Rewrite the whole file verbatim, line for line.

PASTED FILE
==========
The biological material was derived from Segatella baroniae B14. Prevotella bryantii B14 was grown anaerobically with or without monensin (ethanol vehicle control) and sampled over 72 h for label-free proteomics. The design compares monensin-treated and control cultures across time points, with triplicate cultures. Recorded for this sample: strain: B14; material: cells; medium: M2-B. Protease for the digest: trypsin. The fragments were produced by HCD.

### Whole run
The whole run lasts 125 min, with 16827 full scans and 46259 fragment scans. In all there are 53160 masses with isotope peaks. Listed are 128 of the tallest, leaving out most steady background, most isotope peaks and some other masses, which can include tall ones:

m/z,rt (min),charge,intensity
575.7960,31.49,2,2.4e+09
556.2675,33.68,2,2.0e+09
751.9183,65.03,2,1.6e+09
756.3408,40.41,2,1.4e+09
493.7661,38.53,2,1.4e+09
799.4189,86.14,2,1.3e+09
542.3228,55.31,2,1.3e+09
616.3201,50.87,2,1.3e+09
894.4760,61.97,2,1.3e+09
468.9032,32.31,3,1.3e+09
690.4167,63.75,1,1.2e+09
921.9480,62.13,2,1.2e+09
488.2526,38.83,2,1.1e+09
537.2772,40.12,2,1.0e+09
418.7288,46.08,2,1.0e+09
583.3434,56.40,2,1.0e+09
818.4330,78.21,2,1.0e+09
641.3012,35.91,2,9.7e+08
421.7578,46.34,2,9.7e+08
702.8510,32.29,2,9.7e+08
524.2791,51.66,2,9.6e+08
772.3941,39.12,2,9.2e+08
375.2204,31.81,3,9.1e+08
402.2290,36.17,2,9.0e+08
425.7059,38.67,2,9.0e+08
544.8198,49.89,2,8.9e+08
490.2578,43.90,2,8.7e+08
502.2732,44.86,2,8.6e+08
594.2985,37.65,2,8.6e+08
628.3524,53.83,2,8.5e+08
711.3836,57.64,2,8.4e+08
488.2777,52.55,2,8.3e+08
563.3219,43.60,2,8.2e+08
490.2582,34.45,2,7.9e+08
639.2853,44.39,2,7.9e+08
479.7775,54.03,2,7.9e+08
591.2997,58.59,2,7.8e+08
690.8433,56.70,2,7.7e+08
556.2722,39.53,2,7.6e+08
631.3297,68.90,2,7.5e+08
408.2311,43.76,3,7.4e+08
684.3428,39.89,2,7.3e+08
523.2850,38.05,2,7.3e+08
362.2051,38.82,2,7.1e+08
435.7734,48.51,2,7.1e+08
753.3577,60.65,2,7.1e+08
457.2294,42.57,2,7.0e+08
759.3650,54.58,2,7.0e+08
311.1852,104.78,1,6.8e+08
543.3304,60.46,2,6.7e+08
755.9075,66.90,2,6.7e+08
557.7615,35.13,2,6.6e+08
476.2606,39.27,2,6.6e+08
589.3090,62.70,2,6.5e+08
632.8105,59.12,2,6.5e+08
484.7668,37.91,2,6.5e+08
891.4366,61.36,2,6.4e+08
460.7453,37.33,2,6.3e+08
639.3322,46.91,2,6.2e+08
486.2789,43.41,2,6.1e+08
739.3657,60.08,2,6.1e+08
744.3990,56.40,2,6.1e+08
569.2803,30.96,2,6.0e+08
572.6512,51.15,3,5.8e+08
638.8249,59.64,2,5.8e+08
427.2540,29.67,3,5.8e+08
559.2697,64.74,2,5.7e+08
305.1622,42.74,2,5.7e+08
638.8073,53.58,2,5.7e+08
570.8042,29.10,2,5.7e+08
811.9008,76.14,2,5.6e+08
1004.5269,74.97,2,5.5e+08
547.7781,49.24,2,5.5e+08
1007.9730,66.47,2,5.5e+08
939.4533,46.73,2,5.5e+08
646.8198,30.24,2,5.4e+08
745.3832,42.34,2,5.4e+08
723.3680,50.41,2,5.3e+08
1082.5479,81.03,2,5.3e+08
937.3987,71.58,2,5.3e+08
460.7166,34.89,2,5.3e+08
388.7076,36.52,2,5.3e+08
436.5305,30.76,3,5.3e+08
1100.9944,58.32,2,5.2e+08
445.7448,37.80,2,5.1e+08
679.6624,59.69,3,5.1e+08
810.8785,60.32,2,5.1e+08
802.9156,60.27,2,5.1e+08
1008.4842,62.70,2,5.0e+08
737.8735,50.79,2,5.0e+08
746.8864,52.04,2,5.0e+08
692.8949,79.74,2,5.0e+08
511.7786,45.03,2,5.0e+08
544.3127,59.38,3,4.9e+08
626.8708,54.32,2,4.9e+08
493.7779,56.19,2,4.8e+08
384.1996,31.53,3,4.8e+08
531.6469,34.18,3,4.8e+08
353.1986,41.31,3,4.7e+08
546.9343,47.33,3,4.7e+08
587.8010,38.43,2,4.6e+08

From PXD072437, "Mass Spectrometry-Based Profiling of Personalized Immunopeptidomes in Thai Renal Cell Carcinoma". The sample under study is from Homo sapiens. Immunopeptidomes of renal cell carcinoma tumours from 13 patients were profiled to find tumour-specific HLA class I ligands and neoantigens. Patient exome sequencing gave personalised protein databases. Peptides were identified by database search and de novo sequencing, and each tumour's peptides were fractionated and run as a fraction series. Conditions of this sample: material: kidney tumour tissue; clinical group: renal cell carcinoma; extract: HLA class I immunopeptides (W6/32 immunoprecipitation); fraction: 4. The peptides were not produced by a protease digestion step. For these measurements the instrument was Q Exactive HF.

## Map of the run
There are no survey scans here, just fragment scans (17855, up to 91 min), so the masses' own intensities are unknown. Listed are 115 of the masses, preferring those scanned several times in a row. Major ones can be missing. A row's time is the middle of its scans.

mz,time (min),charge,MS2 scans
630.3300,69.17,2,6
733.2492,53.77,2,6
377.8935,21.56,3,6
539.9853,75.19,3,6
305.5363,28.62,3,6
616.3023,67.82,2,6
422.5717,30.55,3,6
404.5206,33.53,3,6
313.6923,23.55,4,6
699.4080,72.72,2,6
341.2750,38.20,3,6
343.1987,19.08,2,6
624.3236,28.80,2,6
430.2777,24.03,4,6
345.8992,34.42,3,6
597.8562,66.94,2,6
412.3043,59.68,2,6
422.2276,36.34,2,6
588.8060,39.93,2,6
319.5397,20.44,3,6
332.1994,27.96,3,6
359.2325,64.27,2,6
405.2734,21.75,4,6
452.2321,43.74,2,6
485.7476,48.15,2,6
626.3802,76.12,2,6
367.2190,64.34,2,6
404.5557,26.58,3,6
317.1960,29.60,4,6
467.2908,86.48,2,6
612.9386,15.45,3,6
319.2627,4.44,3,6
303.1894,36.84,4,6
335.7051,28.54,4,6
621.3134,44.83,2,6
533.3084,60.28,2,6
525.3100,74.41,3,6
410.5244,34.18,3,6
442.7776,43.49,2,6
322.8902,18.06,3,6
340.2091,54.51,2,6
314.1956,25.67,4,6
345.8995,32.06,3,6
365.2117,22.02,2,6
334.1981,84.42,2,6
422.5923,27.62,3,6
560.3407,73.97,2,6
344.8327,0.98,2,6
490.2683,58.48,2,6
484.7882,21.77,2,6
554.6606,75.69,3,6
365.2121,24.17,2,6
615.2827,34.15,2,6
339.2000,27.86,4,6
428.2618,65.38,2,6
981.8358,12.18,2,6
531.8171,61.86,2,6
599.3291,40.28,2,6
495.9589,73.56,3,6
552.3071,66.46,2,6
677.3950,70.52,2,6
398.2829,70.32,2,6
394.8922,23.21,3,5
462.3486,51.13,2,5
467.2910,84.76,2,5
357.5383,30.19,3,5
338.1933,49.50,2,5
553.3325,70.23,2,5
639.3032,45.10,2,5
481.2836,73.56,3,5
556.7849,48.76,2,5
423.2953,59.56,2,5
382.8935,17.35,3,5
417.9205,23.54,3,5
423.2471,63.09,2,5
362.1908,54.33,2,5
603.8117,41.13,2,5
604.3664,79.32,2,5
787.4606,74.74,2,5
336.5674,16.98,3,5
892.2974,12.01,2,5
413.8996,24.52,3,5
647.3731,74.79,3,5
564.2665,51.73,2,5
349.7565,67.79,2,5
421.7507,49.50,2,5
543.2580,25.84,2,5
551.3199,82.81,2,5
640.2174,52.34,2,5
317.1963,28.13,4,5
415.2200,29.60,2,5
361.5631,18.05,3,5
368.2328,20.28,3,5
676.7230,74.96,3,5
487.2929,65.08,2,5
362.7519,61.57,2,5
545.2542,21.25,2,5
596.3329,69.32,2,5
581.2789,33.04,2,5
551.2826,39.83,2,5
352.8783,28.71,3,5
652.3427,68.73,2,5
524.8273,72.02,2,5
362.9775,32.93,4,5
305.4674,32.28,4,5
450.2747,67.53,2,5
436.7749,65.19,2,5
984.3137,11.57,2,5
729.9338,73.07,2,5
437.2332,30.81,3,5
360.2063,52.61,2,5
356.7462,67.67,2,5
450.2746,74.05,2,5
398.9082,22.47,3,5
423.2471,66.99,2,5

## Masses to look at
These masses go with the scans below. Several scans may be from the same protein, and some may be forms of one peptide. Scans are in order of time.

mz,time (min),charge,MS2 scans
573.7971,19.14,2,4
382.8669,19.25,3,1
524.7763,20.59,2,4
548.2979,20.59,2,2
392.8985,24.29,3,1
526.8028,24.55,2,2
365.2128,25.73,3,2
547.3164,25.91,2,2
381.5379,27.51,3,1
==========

The biological material was derived from Segatella baroniae B14. Prevotella bryantii B14 was grown anaerobically with or without monensin (ethanol vehicle control) and sampled over 72 h for label-free proteomics. The design compares monensin-treated and control cultures across time points, with triplicate cultures. Recorded for this sample: strain: B14; material: cells; medium: M2-B. Protease for the digest: trypsin. The fragments were produced by HCD.

### Whole run
The whole run lasts 125 min, with 16827 full scans and 46259 fragment scans. In all there are 53160 masses with isotope peaks. Listed are 128 of the tallest, leaving out most steady background, most isotope peaks and some other masses, which can include tall ones:

m/z,rt (min),charge,intensity
575.7960,31.49,2,2.4e+09
556.2675,33.68,2,2.0e+09
751.9183,65.03,2,1.6e+09
756.3408,40.41,2,1.4e+09
493.7661,38.53,2,1.4e+09
799.4189,86.14,2,1.3e+09
542.3228,55.31,2,1.3e+09
616.3201,50.87,2,1.3e+09
894.4760,61.97,2,1.3e+09
468.9032,32.31,3,1.3e+09
690.4167,63.75,1,1.2e+09
921.9480,62.13,2,1.2e+09
488.2526,38.83,2,1.1e+09
537.2772,40.12,2,1.0e+09
418.7288,46.08,2,1.0e+09
583.3434,56.40,2,1.0e+09
818.4330,78.21,2,1.0e+09
641.3012,35.91,2,9.7e+08
421.7578,46.34,2,9.7e+08
702.8510,32.29,2,9.7e+08
524.2791,51.66,2,9.6e+08
772.3941,39.12,2,9.2e+08
375.2204,31.81,3,9.1e+08
402.2290,36.17,2,9.0e+08
425.7059,38.67,2,9.0e+08
544.8198,49.89,2,8.9e+08
490.2578,43.90,2,8.7e+08
502.2732,44.86,2,8.6e+08
594.2985,37.65,2,8.6e+08
628.3524,53.83,2,8.5e+08
711.3836,57.64,2,8.4e+08
488.2777,52.55,2,8.3e+08
563.3219,43.60,2,8.2e+08
490.2582,34.45,2,7.9e+08
639.2853,44.39,2,7.9e+08
479.7775,54.03,2,7.9e+08
591.2997,58.59,2,7.8e+08
690.8433,56.70,2,7.7e+08
556.2722,39.53,2,7.6e+08
631.3297,68.90,2,7.5e+08
408.2311,43.76,3,7.4e+08
684.3428,39.89,2,7.3e+08
523.2850,38.05,2,7.3e+08
362.2051,38.82,2,7.1e+08
435.7734,48.51,2,7.1e+08
753.3577,60.65,2,7.1e+08
457.2294,42.57,2,7.0e+08
759.3650,54.58,2,7.0e+08
311.1852,104.78,1,6.8e+08
543.3304,60.46,2,6.7e+08
755.9075,66.90,2,6.7e+08
557.7615,35.13,2,6.6e+08
476.2606,39.27,2,6.6e+08
589.3090,62.70,2,6.5e+08
632.8105,59.12,2,6.5e+08
484.7668,37.91,2,6.5e+08
891.4366,61.36,2,6.4e+08
460.7453,37.33,2,6.3e+08
639.3322,46.91,2,6.2e+08
486.2789,43.41,2,6.1e+08
739.3657,60.08,2,6.1e+08
744.3990,56.40,2,6.1e+08
569.2803,30.96,2,6.0e+08
572.6512,51.15,3,5.8e+08
638.8249,59.64,2,5.8e+08
427.2540,29.67,3,5.8e+08
559.2697,64.74,2,5.7e+08
305.1622,42.74,2,5.7e+08
638.8073,53.58,2,5.7e+08
570.8042,29.10,2,5.7e+08
811.9008,76.14,2,5.6e+08
1004.5269,74.97,2,5.5e+08
547.7781,49.24,2,5.5e+08
1007.9730,66.47,2,5.5e+08
939.4533,46.73,2,5.5e+08
646.8198,30.24,2,5.4e+08
745.3832,42.34,2,5.4e+08
723.3680,50.41,2,5.3e+08
1082.5479,81.03,2,5.3e+08
937.3987,71.58,2,5.3e+08
460.7166,34.89,2,5.3e+08
388.7076,36.52,2,5.3e+08
436.5305,30.76,3,5.3e+08
1100.9944,58.32,2,5.2e+08
445.7448,37.80,2,5.1e+08
679.6624,59.69,3,5.1e+08
810.8785,60.32,2,5.1e+08
802.9156,60.27,2,5.1e+08
1008.4842,62.70,2,5.0e+08
737.8735,50.79,2,5.0e+08
746.8864,52.04,2,5.0e+08
692.8949,79.74,2,5.0e+08
511.7786,45.03,2,5.0e+08
544.3127,59.38,3,4.9e+08
626.8708,54.32,2,4.9e+08
493.7779,56.19,2,4.8e+08
384.1996,31.53,3,4.8e+08
531.6469,34.18,3,4.8e+08
353.1986,41.31,3,4.7e+08
546.9343,47.33,3,4.7e+08
587.8010,38.43,2,4.6e+08

From PXD072437, "Mass Spectrometry-Based Profiling of Personalized Immunopeptidomes in Thai Renal Cell Carcinoma". The sample under study is from Homo sapiens. Immunopeptidomes of renal cell carcinoma tumours from 13 patients were profiled to find tumour-specific HLA class I ligands and neoantigens. Patient exome sequencing gave personalised protein databases. Peptides were identified by database search and de novo sequencing, and each tumour's peptides were fractionated and run as a fraction series. Conditions of this sample: material: kidney tumour tissue; clinical group: renal cell carcinoma; extract: HLA class I immunopeptides (W6/32 immunoprecipitation); fraction: 4. The peptides were not produced by a protease digestion step. For these measurements the instrument was Q Exactive HF.

## Map of the run
There are no survey scans here, just fragment scans (17855, up to 91 min), so the masses' own intensities are unknown. Listed are 115 of the masses, preferring those scanned several times in a row. Major ones can be missing. A row's time is the middle of its scans.

mz,time (min),charge,MS2 scans
630.3300,69.17,2,6
733.2492,53.77,2,6
377.8935,21.56,3,6
539.9853,75.19,3,6
305.5363,28.62,3,6
616.3023,67.82,2,6
422.5717,30.55,3,6
404.5206,33.53,3,6
313.6923,23.55,4,6
699.4080,72.72,2,6
341.2750,38.20,3,6
343.1987,19.08,2,6
624.3236,28.80,2,6
430.2777,24.03,4,6
345.8992,34.42,3,6
597.8562,66.94,2,6
412.3043,59.68,2,6
422.2276,36.34,2,6
588.8060,39.93,2,6
319.5397,20.44,3,6
332.1994,27.96,3,6
359.2325,64.27,2,6
405.2734,21.75,4,6
452.2321,43.74,2,6
485.7476,48.15,2,6
626.3802,76.12,2,6
367.2190,64.34,2,6
404.5557,26.58,3,6
317.1960,29.60,4,6
467.2908,86.48,2,6
612.9386,15.45,3,6
319.2627,4.44,3,6
303.1894,36.84,4,6
335.7051,28.54,4,6
621.3134,44.83,2,6
533.3084,60.28,2,6
525.3100,74.41,3,6
410.5244,34.18,3,6
442.7776,43.49,2,6
322.8902,18.06,3,6
340.2091,54.51,2,6
314.1956,25.67,4,6
345.8995,32.06,3,6
365.2117,22.02,2,6
334.1981,84.42,2,6
422.5923,27.62,3,6
560.3407,73.97,2,6
344.8327,0.98,2,6
490.2683,58.48,2,6
484.7882,21.77,2,6
554.6606,75.69,3,6
365.2121,24.17,2,6
615.2827,34.15,2,6
339.2000,27.86,4,6
428.2618,65.38,2,6
981.8358,12.18,2,6
531.8171,61.86,2,6
599.3291,40.28,2,6
495.9589,73.56,3,6
552.3071,66.46,2,6
677.3950,70.52,2,6
398.2829,70.32,2,6
394.8922,23.21,3,5
462.3486,51.13,2,5
467.2910,84.76,2,5
357.5383,30.19,3,5
338.1933,49.50,2,5
553.3325,70.23,2,5
639.3032,45.10,2,5
481.2836,73.56,3,5
556.7849,48.76,2,5
423.2953,59.56,2,5
382.8935,17.35,3,5
417.9205,23.54,3,5
423.2471,63.09,2,5
362.1908,54.33,2,5
603.8117,41.13,2,5
604.3664,79.32,2,5
787.4606,74.74,2,5
336.5674,16.98,3,5
892.2974,12.01,2,5
413.8996,24.52,3,5
647.3731,74.79,3,5
564.2665,51.73,2,5
349.7565,67.79,2,5
421.7507,49.50,2,5
543.2580,25.84,2,5
551.3199,82.81,2,5
640.2174,52.34,2,5
317.1963,28.13,4,5
415.2200,29.60,2,5
361.5631,18.05,3,5
368.2328,20.28,3,5
676.7230,74.96,3,5
487.2929,65.08,2,5
362.7519,61.57,2,5
545.2542,21.25,2,5
596.3329,69.32,2,5
581.2789,33.04,2,5
551.2826,39.83,2,5
352.8783,28.71,3,5
652.3427,68.73,2,5
524.8273,72.02,2,5
362.9775,32.93,4,5
305.4674,32.28,4,5
450.2747,67.53,2,5
436.7749,65.19,2,5
984.3137,11.57,2,5
729.9338,73.07,2,5
437.2332,30.81,3,5
360.2063,52.61,2,5
356.7462,67.67,2,5
450.2746,74.05,2,5
398.9082,22.47,3,5
423.2471,66.99,2,5

## Masses to look at
These masses go with the scans below. Several scans may be from the same protein, and some may be forms of one peptide. Scans are in order of time.

mz,time (min),charge,MS2 scans
573.7971,19.14,2,4
382.8669,19.25,3,1
524.7763,20.59,2,4
548.2979,20.59,2,2
392.8985,24.29,3,1
526.8028,24.55,2,2
365.2128,25.73,3,2
547.3164,25.91,2,2
381.5379,27.51,3,1